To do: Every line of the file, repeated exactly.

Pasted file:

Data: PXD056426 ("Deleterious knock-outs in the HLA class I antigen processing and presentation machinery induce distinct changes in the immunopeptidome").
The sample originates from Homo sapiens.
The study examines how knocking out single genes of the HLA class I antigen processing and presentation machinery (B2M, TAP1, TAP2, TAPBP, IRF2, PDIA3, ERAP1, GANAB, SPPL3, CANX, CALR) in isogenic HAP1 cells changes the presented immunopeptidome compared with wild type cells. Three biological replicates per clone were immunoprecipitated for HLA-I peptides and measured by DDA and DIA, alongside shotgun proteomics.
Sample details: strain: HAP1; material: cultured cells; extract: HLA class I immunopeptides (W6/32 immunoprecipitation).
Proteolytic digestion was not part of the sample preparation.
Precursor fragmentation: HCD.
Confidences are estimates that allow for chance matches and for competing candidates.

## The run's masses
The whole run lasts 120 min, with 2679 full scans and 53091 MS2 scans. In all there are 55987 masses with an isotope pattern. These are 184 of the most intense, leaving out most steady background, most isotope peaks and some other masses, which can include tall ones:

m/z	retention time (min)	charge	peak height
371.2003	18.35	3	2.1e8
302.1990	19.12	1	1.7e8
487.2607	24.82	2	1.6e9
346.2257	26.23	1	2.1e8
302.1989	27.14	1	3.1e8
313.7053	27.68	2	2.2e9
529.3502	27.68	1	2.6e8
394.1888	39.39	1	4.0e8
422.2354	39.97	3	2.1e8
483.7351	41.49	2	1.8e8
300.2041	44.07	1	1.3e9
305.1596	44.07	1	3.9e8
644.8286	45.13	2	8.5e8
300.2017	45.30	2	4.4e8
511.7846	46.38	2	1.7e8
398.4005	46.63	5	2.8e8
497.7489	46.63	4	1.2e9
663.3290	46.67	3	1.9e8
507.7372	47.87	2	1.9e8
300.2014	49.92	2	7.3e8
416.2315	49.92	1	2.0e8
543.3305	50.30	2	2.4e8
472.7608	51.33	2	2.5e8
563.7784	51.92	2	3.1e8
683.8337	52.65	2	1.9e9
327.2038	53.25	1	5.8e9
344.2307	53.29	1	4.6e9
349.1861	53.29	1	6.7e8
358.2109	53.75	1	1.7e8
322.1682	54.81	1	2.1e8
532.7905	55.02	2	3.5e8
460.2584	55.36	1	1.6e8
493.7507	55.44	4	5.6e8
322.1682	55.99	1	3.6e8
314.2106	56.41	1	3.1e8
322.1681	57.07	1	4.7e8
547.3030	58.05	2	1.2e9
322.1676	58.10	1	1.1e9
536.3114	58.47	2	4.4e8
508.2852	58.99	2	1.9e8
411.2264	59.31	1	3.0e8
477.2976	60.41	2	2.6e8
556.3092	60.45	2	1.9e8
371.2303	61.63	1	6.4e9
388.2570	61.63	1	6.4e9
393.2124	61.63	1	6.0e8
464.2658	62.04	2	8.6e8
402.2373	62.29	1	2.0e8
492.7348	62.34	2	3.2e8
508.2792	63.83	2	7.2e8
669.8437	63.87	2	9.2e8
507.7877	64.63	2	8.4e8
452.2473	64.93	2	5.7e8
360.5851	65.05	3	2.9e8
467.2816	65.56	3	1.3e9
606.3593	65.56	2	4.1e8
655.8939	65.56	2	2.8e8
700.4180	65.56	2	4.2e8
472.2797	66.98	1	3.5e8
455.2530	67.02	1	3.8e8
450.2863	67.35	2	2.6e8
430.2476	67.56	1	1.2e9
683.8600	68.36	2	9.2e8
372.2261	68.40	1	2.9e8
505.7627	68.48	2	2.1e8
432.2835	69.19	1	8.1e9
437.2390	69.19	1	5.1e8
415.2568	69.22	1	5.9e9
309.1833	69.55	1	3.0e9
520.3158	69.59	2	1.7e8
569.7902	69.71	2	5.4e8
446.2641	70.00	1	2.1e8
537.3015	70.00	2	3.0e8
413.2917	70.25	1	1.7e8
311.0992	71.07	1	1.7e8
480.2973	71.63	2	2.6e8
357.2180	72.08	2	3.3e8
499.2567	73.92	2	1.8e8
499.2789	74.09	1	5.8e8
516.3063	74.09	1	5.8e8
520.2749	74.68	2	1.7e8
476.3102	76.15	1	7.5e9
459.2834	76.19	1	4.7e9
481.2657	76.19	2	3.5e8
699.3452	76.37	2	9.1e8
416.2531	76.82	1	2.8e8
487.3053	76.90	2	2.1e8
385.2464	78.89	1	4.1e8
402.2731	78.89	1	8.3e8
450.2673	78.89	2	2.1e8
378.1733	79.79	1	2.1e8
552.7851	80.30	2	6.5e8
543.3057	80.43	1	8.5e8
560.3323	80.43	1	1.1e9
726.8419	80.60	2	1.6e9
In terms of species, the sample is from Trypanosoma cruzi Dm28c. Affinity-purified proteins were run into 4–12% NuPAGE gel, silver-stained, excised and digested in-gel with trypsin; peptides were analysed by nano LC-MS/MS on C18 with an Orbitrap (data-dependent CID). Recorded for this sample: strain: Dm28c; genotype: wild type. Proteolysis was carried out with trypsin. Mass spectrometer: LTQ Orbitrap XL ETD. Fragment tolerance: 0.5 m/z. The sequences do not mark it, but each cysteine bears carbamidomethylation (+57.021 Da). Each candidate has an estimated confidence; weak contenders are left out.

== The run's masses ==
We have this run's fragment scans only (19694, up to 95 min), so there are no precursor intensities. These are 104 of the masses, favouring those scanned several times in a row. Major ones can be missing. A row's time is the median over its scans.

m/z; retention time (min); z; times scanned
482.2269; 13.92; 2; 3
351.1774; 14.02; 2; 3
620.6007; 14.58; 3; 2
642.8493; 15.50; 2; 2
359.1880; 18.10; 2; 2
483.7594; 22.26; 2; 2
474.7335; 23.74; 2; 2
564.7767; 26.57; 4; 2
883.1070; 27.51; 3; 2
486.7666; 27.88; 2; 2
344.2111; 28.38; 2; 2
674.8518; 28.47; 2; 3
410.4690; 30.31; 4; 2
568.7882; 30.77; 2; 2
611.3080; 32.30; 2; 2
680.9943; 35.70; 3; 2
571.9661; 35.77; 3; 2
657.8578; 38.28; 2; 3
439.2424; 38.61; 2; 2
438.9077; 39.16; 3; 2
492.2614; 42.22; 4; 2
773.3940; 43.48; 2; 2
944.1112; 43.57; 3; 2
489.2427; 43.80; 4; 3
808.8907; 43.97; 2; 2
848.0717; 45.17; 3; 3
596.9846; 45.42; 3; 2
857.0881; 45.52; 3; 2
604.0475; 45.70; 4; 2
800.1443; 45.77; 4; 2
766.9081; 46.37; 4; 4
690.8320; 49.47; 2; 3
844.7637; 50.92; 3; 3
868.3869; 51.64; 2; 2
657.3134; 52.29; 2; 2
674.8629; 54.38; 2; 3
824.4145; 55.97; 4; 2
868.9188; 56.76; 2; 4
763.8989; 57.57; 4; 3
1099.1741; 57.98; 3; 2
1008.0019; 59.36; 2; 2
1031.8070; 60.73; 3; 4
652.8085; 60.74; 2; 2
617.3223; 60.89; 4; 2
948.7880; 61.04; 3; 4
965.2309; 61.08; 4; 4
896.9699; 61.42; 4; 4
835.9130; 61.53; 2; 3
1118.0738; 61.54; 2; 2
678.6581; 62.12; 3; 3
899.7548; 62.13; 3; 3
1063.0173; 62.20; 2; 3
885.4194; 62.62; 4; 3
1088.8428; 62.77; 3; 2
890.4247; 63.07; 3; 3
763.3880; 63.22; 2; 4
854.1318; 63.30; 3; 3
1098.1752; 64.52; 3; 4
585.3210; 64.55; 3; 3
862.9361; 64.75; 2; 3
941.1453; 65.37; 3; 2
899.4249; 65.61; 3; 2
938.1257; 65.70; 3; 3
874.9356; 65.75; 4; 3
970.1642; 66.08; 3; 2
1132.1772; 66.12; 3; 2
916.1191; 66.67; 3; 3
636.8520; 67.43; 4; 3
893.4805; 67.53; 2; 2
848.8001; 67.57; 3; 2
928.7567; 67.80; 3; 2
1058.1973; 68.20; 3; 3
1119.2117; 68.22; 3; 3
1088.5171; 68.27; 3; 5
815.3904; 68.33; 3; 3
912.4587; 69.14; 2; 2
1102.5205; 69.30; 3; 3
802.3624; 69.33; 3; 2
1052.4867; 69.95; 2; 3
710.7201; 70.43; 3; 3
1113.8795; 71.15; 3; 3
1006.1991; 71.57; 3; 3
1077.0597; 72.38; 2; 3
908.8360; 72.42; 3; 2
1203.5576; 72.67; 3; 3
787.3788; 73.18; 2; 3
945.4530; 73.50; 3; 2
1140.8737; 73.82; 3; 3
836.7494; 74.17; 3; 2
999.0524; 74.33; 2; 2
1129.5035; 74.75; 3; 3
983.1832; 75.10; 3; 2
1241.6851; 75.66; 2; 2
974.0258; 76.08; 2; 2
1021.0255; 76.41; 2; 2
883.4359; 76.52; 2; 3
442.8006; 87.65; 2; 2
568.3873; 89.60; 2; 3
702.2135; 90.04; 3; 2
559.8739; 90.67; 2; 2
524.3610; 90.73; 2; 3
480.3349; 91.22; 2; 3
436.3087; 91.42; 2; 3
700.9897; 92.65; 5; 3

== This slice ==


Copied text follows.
Data: PXD056426 ("Deleterious knock-outs in the HLA class I antigen processing and presentation machinery induce distinct changes in the immunopeptidome").
The sample originates from Homo sapiens.
The study examines how knocking out single genes of the HLA class I antigen processing and presentation machinery (B2M, TAP1, TAP2, TAPBP, IRF2, PDIA3, ERAP1, GANAB, SPPL3, CANX, CALR) in isogenic HAP1 cells changes the presented immunopeptidome compared with wild type cells. Three biological replicates per clone were immunoprecipitated for HLA-I peptides and measured by DDA and DIA, alongside shotgun proteomics.
Sample details: strain: HAP1; material: cultured cells; extract: HLA class I immunopeptides (W6/32 immunoprecipitation).
Proteolytic digestion was not part of the sample preparation.
Precursor fragmentation: HCD.
Confidences are estimates that allow for chance matches and for competing candidates.

## The run's masses
The whole run lasts 120 min, with 2679 full scans and 53091 MS2 scans. In all there are 55987 masses with an isotope pattern. These are 184 of the most intense, leaving out most steady background, most isotope peaks and some other masses, which can include tall ones:

m/z	retention time (min)	charge	peak height
371.2003	18.35	3	2.1e8
302.1990	19.12	1	1.7e8
487.2607	24.82	2	1.6e9
346.2257	26.23	1	2.1e8
302.1989	27.14	1	3.1e8
313.7053	27.68	2	2.2e9
529.3502	27.68	1	2.6e8
394.1888	39.39	1	4.0e8
422.2354	39.97	3	2.1e8
483.7351	41.49	2	1.8e8
300.2041	44.07	1	1.3e9
305.1596	44.07	1	3.9e8
644.8286	45.13	2	8.5e8
300.2017	45.30	2	4.4e8
511.7846	46.38	2	1.7e8
398.4005	46.63	5	2.8e8
497.7489	46.63	4	1.2e9
663.3290	46.67	3	1.9e8
507.7372	47.87	2	1.9e8
300.2014	49.92	2	7.3e8
416.2315	49.92	1	2.0e8
543.3305	50.30	2	2.4e8
472.7608	51.33	2	2.5e8
563.7784	51.92	2	3.1e8
683.8337	52.65	2	1.9e9
327.2038	53.25	1	5.8e9
344.2307	53.29	1	4.6e9
349.1861	53.29	1	6.7e8
358.2109	53.75	1	1.7e8
322.1682	54.81	1	2.1e8
532.7905	55.02	2	3.5e8
460.2584	55.36	1	1.6e8
493.7507	55.44	4	5.6e8
322.1682	55.99	1	3.6e8
314.2106	56.41	1	3.1e8
322.1681	57.07	1	4.7e8
547.3030	58.05	2	1.2e9
322.1676	58.10	1	1.1e9
536.3114	58.47	2	4.4e8
508.2852	58.99	2	1.9e8
411.2264	59.31	1	3.0e8
477.2976	60.41	2	2.6e8
556.3092	60.45	2	1.9e8
371.2303	61.63	1	6.4e9
388.2570	61.63	1	6.4e9
393.2124	61.63	1	6.0e8
464.2658	62.04	2	8.6e8
402.2373	62.29	1	2.0e8
492.7348	62.34	2	3.2e8
508.2792	63.83	2	7.2e8
669.8437	63.87	2	9.2e8
507.7877	64.63	2	8.4e8
452.2473	64.93	2	5.7e8
360.5851	65.05	3	2.9e8
467.2816	65.56	3	1.3e9
606.3593	65.56	2	4.1e8
655.8939	65.56	2	2.8e8
700.4180	65.56	2	4.2e8
472.2797	66.98	1	3.5e8
455.2530	67.02	1	3.8e8
450.2863	67.35	2	2.6e8
430.2476	67.56	1	1.2e9
683.8600	68.36	2	9.2e8
372.2261	68.40	1	2.9e8
505.7627	68.48	2	2.1e8
432.2835	69.19	1	8.1e9
437.2390	69.19	1	5.1e8
415.2568	69.22	1	5.9e9
309.1833	69.55	1	3.0e9
520.3158	69.59	2	1.7e8
569.7902	69.71	2	5.4e8
446.2641	70.00	1	2.1e8
537.3015	70.00	2	3.0e8
413.2917	70.25	1	1.7e8
311.0992	71.07	1	1.7e8
480.2973	71.63	2	2.6e8
357.2180	72.08	2	3.3e8
499.2567	73.92	2	1.8e8
499.2789	74.09	1	5.8e8
516.3063	74.09	1	5.8e8
520.2749	74.68	2	1.7e8
476.3102	76.15	1	7.5e9
459.2834	76.19	1	4.7e9
481.2657	76.19	2	3.5e8
699.3452	76.37	2	9.1e8
416.2531	76.82	1	2.8e8
487.3053	76.90	2	2.1e8
385.2464	78.89	1	4.1e8
402.2731	78.89	1	8.3e8
450.2673	78.89	2	2.1e8
378.1733	79.79	1	2.1e8
552.7851	80.30	2	6.5e8
543.3057	80.43	1	8.5e8
560.3323	80.43	1	1.1e9
726.8419	80.60	2	1.6e9
In terms of species, the sample is from Trypanosoma cruzi Dm28c. Affinity-purified proteins were run into 4–12% NuPAGE gel, silver-stained, excised and digested in-gel with trypsin; peptides were analysed by nano LC-MS/MS on C18 with an Orbitrap (data-dependent CID). Recorded for this sample: strain: Dm28c; genotype: wild type. Proteolysis was carried out with trypsin. Mass spectrometer: LTQ Orbitrap XL ETD. Fragment tolerance: 0.5 m/z. The sequences do not mark it, but each cysteine bears carbamidomethylation (+57.021 Da). Each candidate has an estimated confidence; weak contenders are left out.

== The run's masses ==
We have this run's fragment scans only (19694, up to 95 min), so there are no precursor intensities. These are 104 of the masses, favouring those scanned several times in a row. Major ones can be missing. A row's time is the median over its scans.

m/z; retention time (min); z; times scanned
482.2269; 13.92; 2; 3
351.1774; 14.02; 2; 3
620.6007; 14.58; 3; 2
642.8493; 15.50; 2; 2
359.1880; 18.10; 2; 2
483.7594; 22.26; 2; 2
474.7335; 23.74; 2; 2
564.7767; 26.57; 4; 2
883.1070; 27.51; 3; 2
486.7666; 27.88; 2; 2
344.2111; 28.38; 2; 2
674.8518; 28.47; 2; 3
410.4690; 30.31; 4; 2
568.7882; 30.77; 2; 2
611.3080; 32.30; 2; 2
680.9943; 35.70; 3; 2
571.9661; 35.77; 3; 2
657.8578; 38.28; 2; 3
439.2424; 38.61; 2; 2
438.9077; 39.16; 3; 2
492.2614; 42.22; 4; 2
773.3940; 43.48; 2; 2
944.1112; 43.57; 3; 2
489.2427; 43.80; 4; 3
808.8907; 43.97; 2; 2
848.0717; 45.17; 3; 3
596.9846; 45.42; 3; 2
857.0881; 45.52; 3; 2
604.0475; 45.70; 4; 2
800.1443; 45.77; 4; 2
766.9081; 46.37; 4; 4
690.8320; 49.47; 2; 3
844.7637; 50.92; 3; 3
868.3869; 51.64; 2; 2
657.3134; 52.29; 2; 2
674.8629; 54.38; 2; 3
824.4145; 55.97; 4; 2
868.9188; 56.76; 2; 4
763.8989; 57.57; 4; 3
1099.1741; 57.98; 3; 2
1008.0019; 59.36; 2; 2
1031.8070; 60.73; 3; 4
652.8085; 60.74; 2; 2
617.3223; 60.89; 4; 2
948.7880; 61.04; 3; 4
965.2309; 61.08; 4; 4
896.9699; 61.42; 4; 4
835.9130; 61.53; 2; 3
1118.0738; 61.54; 2; 2
678.6581; 62.12; 3; 3
899.7548; 62.13; 3; 3
1063.0173; 62.20; 2; 3
885.4194; 62.62; 4; 3
1088.8428; 62.77; 3; 2
890.4247; 63.07; 3; 3
763.3880; 63.22; 2; 4
854.1318; 63.30; 3; 3
1098.1752; 64.52; 3; 4
585.3210; 64.55; 3; 3
862.9361; 64.75; 2; 3
941.1453; 65.37; 3; 2
899.4249; 65.61; 3; 2
938.1257; 65.70; 3; 3
874.9356; 65.75; 4; 3
970.1642; 66.08; 3; 2
1132.1772; 66.12; 3; 2
916.1191; 66.67; 3; 3
636.8520; 67.43; 4; 3
893.4805; 67.53; 2; 2
848.8001; 67.57; 3; 2
928.7567; 67.80; 3; 2
1058.1973; 68.20; 3; 3
1119.2117; 68.22; 3; 3
1088.5171; 68.27; 3; 5
815.3904; 68.33; 3; 3
912.4587; 69.14; 2; 2
1102.5205; 69.30; 3; 3
802.3624; 69.33; 3; 2
1052.4867; 69.95; 2; 3
710.7201; 70.43; 3; 3
1113.8795; 71.15; 3; 3
1006.1991; 71.57; 3; 3
1077.0597; 72.38; 2; 3
908.8360; 72.42; 3; 2
1203.5576; 72.67; 3; 3
787.3788; 73.18; 2; 3
945.4530; 73.50; 3; 2
1140.8737; 73.82; 3; 3
836.7494; 74.17; 3; 2
999.0524; 74.33; 2; 2
1129.5035; 74.75; 3; 3
983.1832; 75.10; 3; 2
1241.6851; 75.66; 2; 2
974.0258; 76.08; 2; 2
1021.0255; 76.41; 2; 2
883.4359; 76.52; 2; 3
442.8006; 87.65; 2; 2
568.3873; 89.60; 2; 3
702.2135; 90.04; 3; 2
559.8739; 90.67; 2; 2
524.3610; 90.73; 2; 3
480.3349; 91.22; 2; 3
436.3087; 91.42; 2; 3
700.9897; 92.65; 5; 3

== This slice ==